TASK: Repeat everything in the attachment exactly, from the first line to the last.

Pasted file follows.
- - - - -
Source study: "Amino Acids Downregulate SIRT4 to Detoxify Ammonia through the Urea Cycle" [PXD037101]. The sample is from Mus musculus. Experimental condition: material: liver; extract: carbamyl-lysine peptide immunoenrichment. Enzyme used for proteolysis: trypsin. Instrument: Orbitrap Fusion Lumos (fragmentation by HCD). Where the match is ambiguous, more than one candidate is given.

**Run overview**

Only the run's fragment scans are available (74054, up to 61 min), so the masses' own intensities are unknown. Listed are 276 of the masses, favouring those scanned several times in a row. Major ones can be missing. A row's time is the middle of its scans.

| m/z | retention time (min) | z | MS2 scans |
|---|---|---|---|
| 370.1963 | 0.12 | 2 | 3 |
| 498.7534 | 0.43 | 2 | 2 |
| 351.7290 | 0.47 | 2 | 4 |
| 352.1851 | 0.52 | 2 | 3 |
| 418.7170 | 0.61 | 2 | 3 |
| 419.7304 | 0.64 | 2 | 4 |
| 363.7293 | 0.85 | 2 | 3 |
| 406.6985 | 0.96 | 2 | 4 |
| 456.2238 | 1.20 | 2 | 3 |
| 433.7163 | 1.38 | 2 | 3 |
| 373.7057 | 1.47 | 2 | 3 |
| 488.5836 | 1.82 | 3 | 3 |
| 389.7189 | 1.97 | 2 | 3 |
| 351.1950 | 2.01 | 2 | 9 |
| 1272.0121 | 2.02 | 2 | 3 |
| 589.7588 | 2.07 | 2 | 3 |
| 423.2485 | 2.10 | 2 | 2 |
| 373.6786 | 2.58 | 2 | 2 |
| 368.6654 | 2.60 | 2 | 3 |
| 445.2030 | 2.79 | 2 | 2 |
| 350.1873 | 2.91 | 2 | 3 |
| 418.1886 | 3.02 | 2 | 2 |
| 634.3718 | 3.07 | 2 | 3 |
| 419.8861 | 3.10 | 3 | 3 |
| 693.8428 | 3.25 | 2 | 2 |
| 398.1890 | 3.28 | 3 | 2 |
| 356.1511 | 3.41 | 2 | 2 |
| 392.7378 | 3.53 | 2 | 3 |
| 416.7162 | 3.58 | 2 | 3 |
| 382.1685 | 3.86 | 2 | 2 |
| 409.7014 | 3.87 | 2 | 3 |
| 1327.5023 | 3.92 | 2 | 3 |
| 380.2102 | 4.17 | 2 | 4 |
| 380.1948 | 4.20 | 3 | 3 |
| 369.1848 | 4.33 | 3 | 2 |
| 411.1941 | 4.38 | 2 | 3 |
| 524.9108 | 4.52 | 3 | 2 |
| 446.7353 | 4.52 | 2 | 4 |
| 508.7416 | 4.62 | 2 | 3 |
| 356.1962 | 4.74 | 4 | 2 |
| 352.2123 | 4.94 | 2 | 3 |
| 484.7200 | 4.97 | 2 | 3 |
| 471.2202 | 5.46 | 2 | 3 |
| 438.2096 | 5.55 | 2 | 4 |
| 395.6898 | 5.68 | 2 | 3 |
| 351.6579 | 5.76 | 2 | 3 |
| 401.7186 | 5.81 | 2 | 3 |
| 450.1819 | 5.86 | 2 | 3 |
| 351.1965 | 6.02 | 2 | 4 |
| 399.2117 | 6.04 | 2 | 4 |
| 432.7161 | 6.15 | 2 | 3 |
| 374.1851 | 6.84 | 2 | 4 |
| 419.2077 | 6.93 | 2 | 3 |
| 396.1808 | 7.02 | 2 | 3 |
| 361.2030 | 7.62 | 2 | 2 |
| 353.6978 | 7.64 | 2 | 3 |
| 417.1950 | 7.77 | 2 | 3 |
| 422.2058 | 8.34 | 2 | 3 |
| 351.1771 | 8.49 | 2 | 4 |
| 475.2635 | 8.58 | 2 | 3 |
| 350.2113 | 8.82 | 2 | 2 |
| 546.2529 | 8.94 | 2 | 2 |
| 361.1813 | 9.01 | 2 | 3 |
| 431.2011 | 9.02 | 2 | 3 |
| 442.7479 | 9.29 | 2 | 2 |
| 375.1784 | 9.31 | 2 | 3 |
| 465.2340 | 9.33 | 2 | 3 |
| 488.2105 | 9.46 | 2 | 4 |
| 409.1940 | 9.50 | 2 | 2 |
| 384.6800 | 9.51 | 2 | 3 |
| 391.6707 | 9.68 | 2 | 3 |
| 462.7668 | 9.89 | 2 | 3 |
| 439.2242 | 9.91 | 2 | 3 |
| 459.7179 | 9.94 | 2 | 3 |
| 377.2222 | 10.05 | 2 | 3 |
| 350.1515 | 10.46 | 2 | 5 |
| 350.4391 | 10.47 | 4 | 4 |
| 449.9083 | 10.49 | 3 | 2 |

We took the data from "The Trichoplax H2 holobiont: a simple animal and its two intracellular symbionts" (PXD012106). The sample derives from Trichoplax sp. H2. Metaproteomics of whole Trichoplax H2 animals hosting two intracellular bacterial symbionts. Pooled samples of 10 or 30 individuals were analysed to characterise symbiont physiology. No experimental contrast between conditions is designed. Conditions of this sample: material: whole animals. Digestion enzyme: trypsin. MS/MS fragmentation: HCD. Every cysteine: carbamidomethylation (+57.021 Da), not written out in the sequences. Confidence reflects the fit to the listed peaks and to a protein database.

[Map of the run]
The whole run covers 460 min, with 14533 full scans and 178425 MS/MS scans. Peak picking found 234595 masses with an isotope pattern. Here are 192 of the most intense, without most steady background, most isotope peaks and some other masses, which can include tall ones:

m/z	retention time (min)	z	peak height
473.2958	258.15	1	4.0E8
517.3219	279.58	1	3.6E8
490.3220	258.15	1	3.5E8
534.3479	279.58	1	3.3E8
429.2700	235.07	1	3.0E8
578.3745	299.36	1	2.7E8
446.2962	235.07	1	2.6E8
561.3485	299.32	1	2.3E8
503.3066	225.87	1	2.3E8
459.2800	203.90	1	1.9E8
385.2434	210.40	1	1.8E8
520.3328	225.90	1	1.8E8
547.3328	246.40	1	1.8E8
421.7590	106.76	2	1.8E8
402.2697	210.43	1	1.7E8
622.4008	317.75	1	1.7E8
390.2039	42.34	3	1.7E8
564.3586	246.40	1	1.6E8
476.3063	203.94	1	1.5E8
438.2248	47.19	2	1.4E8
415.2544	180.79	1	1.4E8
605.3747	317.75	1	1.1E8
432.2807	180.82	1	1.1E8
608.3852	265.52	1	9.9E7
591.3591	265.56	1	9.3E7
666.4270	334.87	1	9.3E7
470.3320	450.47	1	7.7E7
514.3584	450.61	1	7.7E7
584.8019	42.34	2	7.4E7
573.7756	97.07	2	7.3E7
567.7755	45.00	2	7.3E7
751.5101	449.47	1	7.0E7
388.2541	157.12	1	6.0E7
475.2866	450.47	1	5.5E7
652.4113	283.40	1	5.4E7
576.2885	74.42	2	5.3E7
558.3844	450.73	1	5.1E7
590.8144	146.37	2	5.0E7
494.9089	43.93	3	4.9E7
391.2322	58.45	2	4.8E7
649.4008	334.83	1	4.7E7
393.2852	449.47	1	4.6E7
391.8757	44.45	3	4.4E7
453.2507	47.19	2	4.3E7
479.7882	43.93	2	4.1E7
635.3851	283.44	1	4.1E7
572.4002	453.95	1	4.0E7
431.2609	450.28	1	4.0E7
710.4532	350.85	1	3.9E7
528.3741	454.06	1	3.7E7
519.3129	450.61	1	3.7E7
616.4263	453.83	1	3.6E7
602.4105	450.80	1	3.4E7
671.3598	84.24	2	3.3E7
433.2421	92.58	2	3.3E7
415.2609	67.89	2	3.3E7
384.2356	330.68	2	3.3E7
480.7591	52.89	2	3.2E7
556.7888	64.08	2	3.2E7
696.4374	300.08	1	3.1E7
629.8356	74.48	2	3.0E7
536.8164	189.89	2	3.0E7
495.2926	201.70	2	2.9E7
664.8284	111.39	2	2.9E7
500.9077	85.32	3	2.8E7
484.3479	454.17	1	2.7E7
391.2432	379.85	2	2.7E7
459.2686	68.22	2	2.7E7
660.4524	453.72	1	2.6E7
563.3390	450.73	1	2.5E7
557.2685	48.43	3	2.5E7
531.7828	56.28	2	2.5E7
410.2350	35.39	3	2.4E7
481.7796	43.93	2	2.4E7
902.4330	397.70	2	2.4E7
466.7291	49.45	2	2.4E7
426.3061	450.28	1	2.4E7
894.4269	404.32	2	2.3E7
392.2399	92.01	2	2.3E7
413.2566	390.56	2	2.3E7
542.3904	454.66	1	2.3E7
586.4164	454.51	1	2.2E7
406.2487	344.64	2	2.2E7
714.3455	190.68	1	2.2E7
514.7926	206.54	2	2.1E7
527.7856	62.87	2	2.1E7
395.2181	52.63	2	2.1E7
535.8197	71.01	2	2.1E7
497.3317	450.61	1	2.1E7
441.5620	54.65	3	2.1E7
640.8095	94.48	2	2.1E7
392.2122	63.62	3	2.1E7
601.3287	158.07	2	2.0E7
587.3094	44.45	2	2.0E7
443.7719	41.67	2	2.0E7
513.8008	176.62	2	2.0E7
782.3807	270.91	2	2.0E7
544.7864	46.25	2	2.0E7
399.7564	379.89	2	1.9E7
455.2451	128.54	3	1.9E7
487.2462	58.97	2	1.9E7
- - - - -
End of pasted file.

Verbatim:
Source study: "Amino Acids Downregulate SIRT4 to Detoxify Ammonia through the Urea Cycle" [PXD037101]. The sample is from Mus musculus. Experimental condition: material: liver; extract: carbamyl-lysine peptide immunoenrichment. Enzyme used for proteolysis: trypsin. Instrument: Orbitrap Fusion Lumos (fragmentation by HCD). Where the match is ambiguous, more than one candidate is given.

**Run overview**

Only the run's fragment scans are available (74054, up to 61 min), so the masses' own intensities are unknown. Listed are 276 of the masses, favouring those scanned several times in a row. Major ones can be missing. A row's time is the middle of its scans.

| m/z | retention time (min) | z | MS2 scans |
|---|---|---|---|
| 370.1963 | 0.12 | 2 | 3 |
| 498.7534 | 0.43 | 2 | 2 |
| 351.7290 | 0.47 | 2 | 4 |
| 352.1851 | 0.52 | 2 | 3 |
| 418.7170 | 0.61 | 2 | 3 |
| 419.7304 | 0.64 | 2 | 4 |
| 363.7293 | 0.85 | 2 | 3 |
| 406.6985 | 0.96 | 2 | 4 |
| 456.2238 | 1.20 | 2 | 3 |
| 433.7163 | 1.38 | 2 | 3 |
| 373.7057 | 1.47 | 2 | 3 |
| 488.5836 | 1.82 | 3 | 3 |
| 389.7189 | 1.97 | 2 | 3 |
| 351.1950 | 2.01 | 2 | 9 |
| 1272.0121 | 2.02 | 2 | 3 |
| 589.7588 | 2.07 | 2 | 3 |
| 423.2485 | 2.10 | 2 | 2 |
| 373.6786 | 2.58 | 2 | 2 |
| 368.6654 | 2.60 | 2 | 3 |
| 445.2030 | 2.79 | 2 | 2 |
| 350.1873 | 2.91 | 2 | 3 |
| 418.1886 | 3.02 | 2 | 2 |
| 634.3718 | 3.07 | 2 | 3 |
| 419.8861 | 3.10 | 3 | 3 |
| 693.8428 | 3.25 | 2 | 2 |
| 398.1890 | 3.28 | 3 | 2 |
| 356.1511 | 3.41 | 2 | 2 |
| 392.7378 | 3.53 | 2 | 3 |
| 416.7162 | 3.58 | 2 | 3 |
| 382.1685 | 3.86 | 2 | 2 |
| 409.7014 | 3.87 | 2 | 3 |
| 1327.5023 | 3.92 | 2 | 3 |
| 380.2102 | 4.17 | 2 | 4 |
| 380.1948 | 4.20 | 3 | 3 |
| 369.1848 | 4.33 | 3 | 2 |
| 411.1941 | 4.38 | 2 | 3 |
| 524.9108 | 4.52 | 3 | 2 |
| 446.7353 | 4.52 | 2 | 4 |
| 508.7416 | 4.62 | 2 | 3 |
| 356.1962 | 4.74 | 4 | 2 |
| 352.2123 | 4.94 | 2 | 3 |
| 484.7200 | 4.97 | 2 | 3 |
| 471.2202 | 5.46 | 2 | 3 |
| 438.2096 | 5.55 | 2 | 4 |
| 395.6898 | 5.68 | 2 | 3 |
| 351.6579 | 5.76 | 2 | 3 |
| 401.7186 | 5.81 | 2 | 3 |
| 450.1819 | 5.86 | 2 | 3 |
| 351.1965 | 6.02 | 2 | 4 |
| 399.2117 | 6.04 | 2 | 4 |
| 432.7161 | 6.15 | 2 | 3 |
| 374.1851 | 6.84 | 2 | 4 |
| 419.2077 | 6.93 | 2 | 3 |
| 396.1808 | 7.02 | 2 | 3 |
| 361.2030 | 7.62 | 2 | 2 |
| 353.6978 | 7.64 | 2 | 3 |
| 417.1950 | 7.77 | 2 | 3 |
| 422.2058 | 8.34 | 2 | 3 |
| 351.1771 | 8.49 | 2 | 4 |
| 475.2635 | 8.58 | 2 | 3 |
| 350.2113 | 8.82 | 2 | 2 |
| 546.2529 | 8.94 | 2 | 2 |
| 361.1813 | 9.01 | 2 | 3 |
| 431.2011 | 9.02 | 2 | 3 |
| 442.7479 | 9.29 | 2 | 2 |
| 375.1784 | 9.31 | 2 | 3 |
| 465.2340 | 9.33 | 2 | 3 |
| 488.2105 | 9.46 | 2 | 4 |
| 409.1940 | 9.50 | 2 | 2 |
| 384.6800 | 9.51 | 2 | 3 |
| 391.6707 | 9.68 | 2 | 3 |
| 462.7668 | 9.89 | 2 | 3 |
| 439.2242 | 9.91 | 2 | 3 |
| 459.7179 | 9.94 | 2 | 3 |
| 377.2222 | 10.05 | 2 | 3 |
| 350.1515 | 10.46 | 2 | 5 |
| 350.4391 | 10.47 | 4 | 4 |
| 449.9083 | 10.49 | 3 | 2 |

We took the data from "The Trichoplax H2 holobiont: a simple animal and its two intracellular symbionts" (PXD012106). The sample derives from Trichoplax sp. H2. Metaproteomics of whole Trichoplax H2 animals hosting two intracellular bacterial symbionts. Pooled samples of 10 or 30 individuals were analysed to characterise symbiont physiology. No experimental contrast between conditions is designed. Conditions of this sample: material: whole animals. Digestion enzyme: trypsin. MS/MS fragmentation: HCD. Every cysteine: carbamidomethylation (+57.021 Da), not written out in the sequences. Confidence reflects the fit to the listed peaks and to a protein database.

[Map of the run]
The whole run covers 460 min, with 14533 full scans and 178425 MS/MS scans. Peak picking found 234595 masses with an isotope pattern. Here are 192 of the most intense, without most steady background, most isotope peaks and some other masses, which can include tall ones:

m/z	retention time (min)	z	peak height
473.2958	258.15	1	4.0E8
517.3219	279.58	1	3.6E8
490.3220	258.15	1	3.5E8
534.3479	279.58	1	3.3E8
429.2700	235.07	1	3.0E8
578.3745	299.36	1	2.7E8
446.2962	235.07	1	2.6E8
561.3485	299.32	1	2.3E8
503.3066	225.87	1	2.3E8
459.2800	203.90	1	1.9E8
385.2434	210.40	1	1.8E8
520.3328	225.90	1	1.8E8
547.3328	246.40	1	1.8E8
421.7590	106.76	2	1.8E8
402.2697	210.43	1	1.7E8
622.4008	317.75	1	1.7E8
390.2039	42.34	3	1.7E8
564.3586	246.40	1	1.6E8
476.3063	203.94	1	1.5E8
438.2248	47.19	2	1.4E8
415.2544	180.79	1	1.4E8
605.3747	317.75	1	1.1E8
432.2807	180.82	1	1.1E8
608.3852	265.52	1	9.9E7
591.3591	265.56	1	9.3E7
666.4270	334.87	1	9.3E7
470.3320	450.47	1	7.7E7
514.3584	450.61	1	7.7E7
584.8019	42.34	2	7.4E7
573.7756	97.07	2	7.3E7
567.7755	45.00	2	7.3E7
751.5101	449.47	1	7.0E7
388.2541	157.12	1	6.0E7
475.2866	450.47	1	5.5E7
652.4113	283.40	1	5.4E7
576.2885	74.42	2	5.3E7
558.3844	450.73	1	5.1E7
590.8144	146.37	2	5.0E7
494.9089	43.93	3	4.9E7
391.2322	58.45	2	4.8E7
649.4008	334.83	1	4.7E7
393.2852	449.47	1	4.6E7
391.8757	44.45	3	4.4E7
453.2507	47.19	2	4.3E7
479.7882	43.93	2	4.1E7
635.3851	283.44	1	4.1E7
572.4002	453.95	1	4.0E7
431.2609	450.28	1	4.0E7
710.4532	350.85	1	3.9E7
528.3741	454.06	1	3.7E7
519.3129	450.61	1	3.7E7
616.4263	453.83	1	3.6E7
602.4105	450.80	1	3.4E7
671.3598	84.24	2	3.3E7
433.2421	92.58	2	3.3E7
415.2609	67.89	2	3.3E7
384.2356	330.68	2	3.3E7
480.7591	52.89	2	3.2E7
556.7888	64.08	2	3.2E7
696.4374	300.08	1	3.1E7
629.8356	74.48	2	3.0E7
536.8164	189.89	2	3.0E7
495.2926	201.70	2	2.9E7
664.8284	111.39	2	2.9E7
500.9077	85.32	3	2.8E7
484.3479	454.17	1	2.7E7
391.2432	379.85	2	2.7E7
459.2686	68.22	2	2.7E7
660.4524	453.72	1	2.6E7
563.3390	450.73	1	2.5E7
557.2685	48.43	3	2.5E7
531.7828	56.28	2	2.5E7
410.2350	35.39	3	2.4E7
481.7796	43.93	2	2.4E7
902.4330	397.70	2	2.4E7
466.7291	49.45	2	2.4E7
426.3061	450.28	1	2.4E7
894.4269	404.32	2	2.3E7
392.2399	92.01	2	2.3E7
413.2566	390.56	2	2.3E7
542.3904	454.66	1	2.3E7
586.4164	454.51	1	2.2E7
406.2487	344.64	2	2.2E7
714.3455	190.68	1	2.2E7
514.7926	206.54	2	2.1E7
527.7856	62.87	2	2.1E7
395.2181	52.63	2	2.1E7
535.8197	71.01	2	2.1E7
497.3317	450.61	1	2.1E7
441.5620	54.65	3	2.1E7
640.8095	94.48	2	2.1E7
392.2122	63.62	3	2.1E7
601.3287	158.07	2	2.0E7
587.3094	44.45	2	2.0E7
443.7719	41.67	2	2.0E7
513.8008	176.62	2	2.0E7
782.3807	270.91	2	2.0E7
544.7864	46.25	2	2.0E7
399.7564	379.89	2	1.9E7
455.2451	128.54	3	1.9E7
487.2462	58.97	2	1.9E7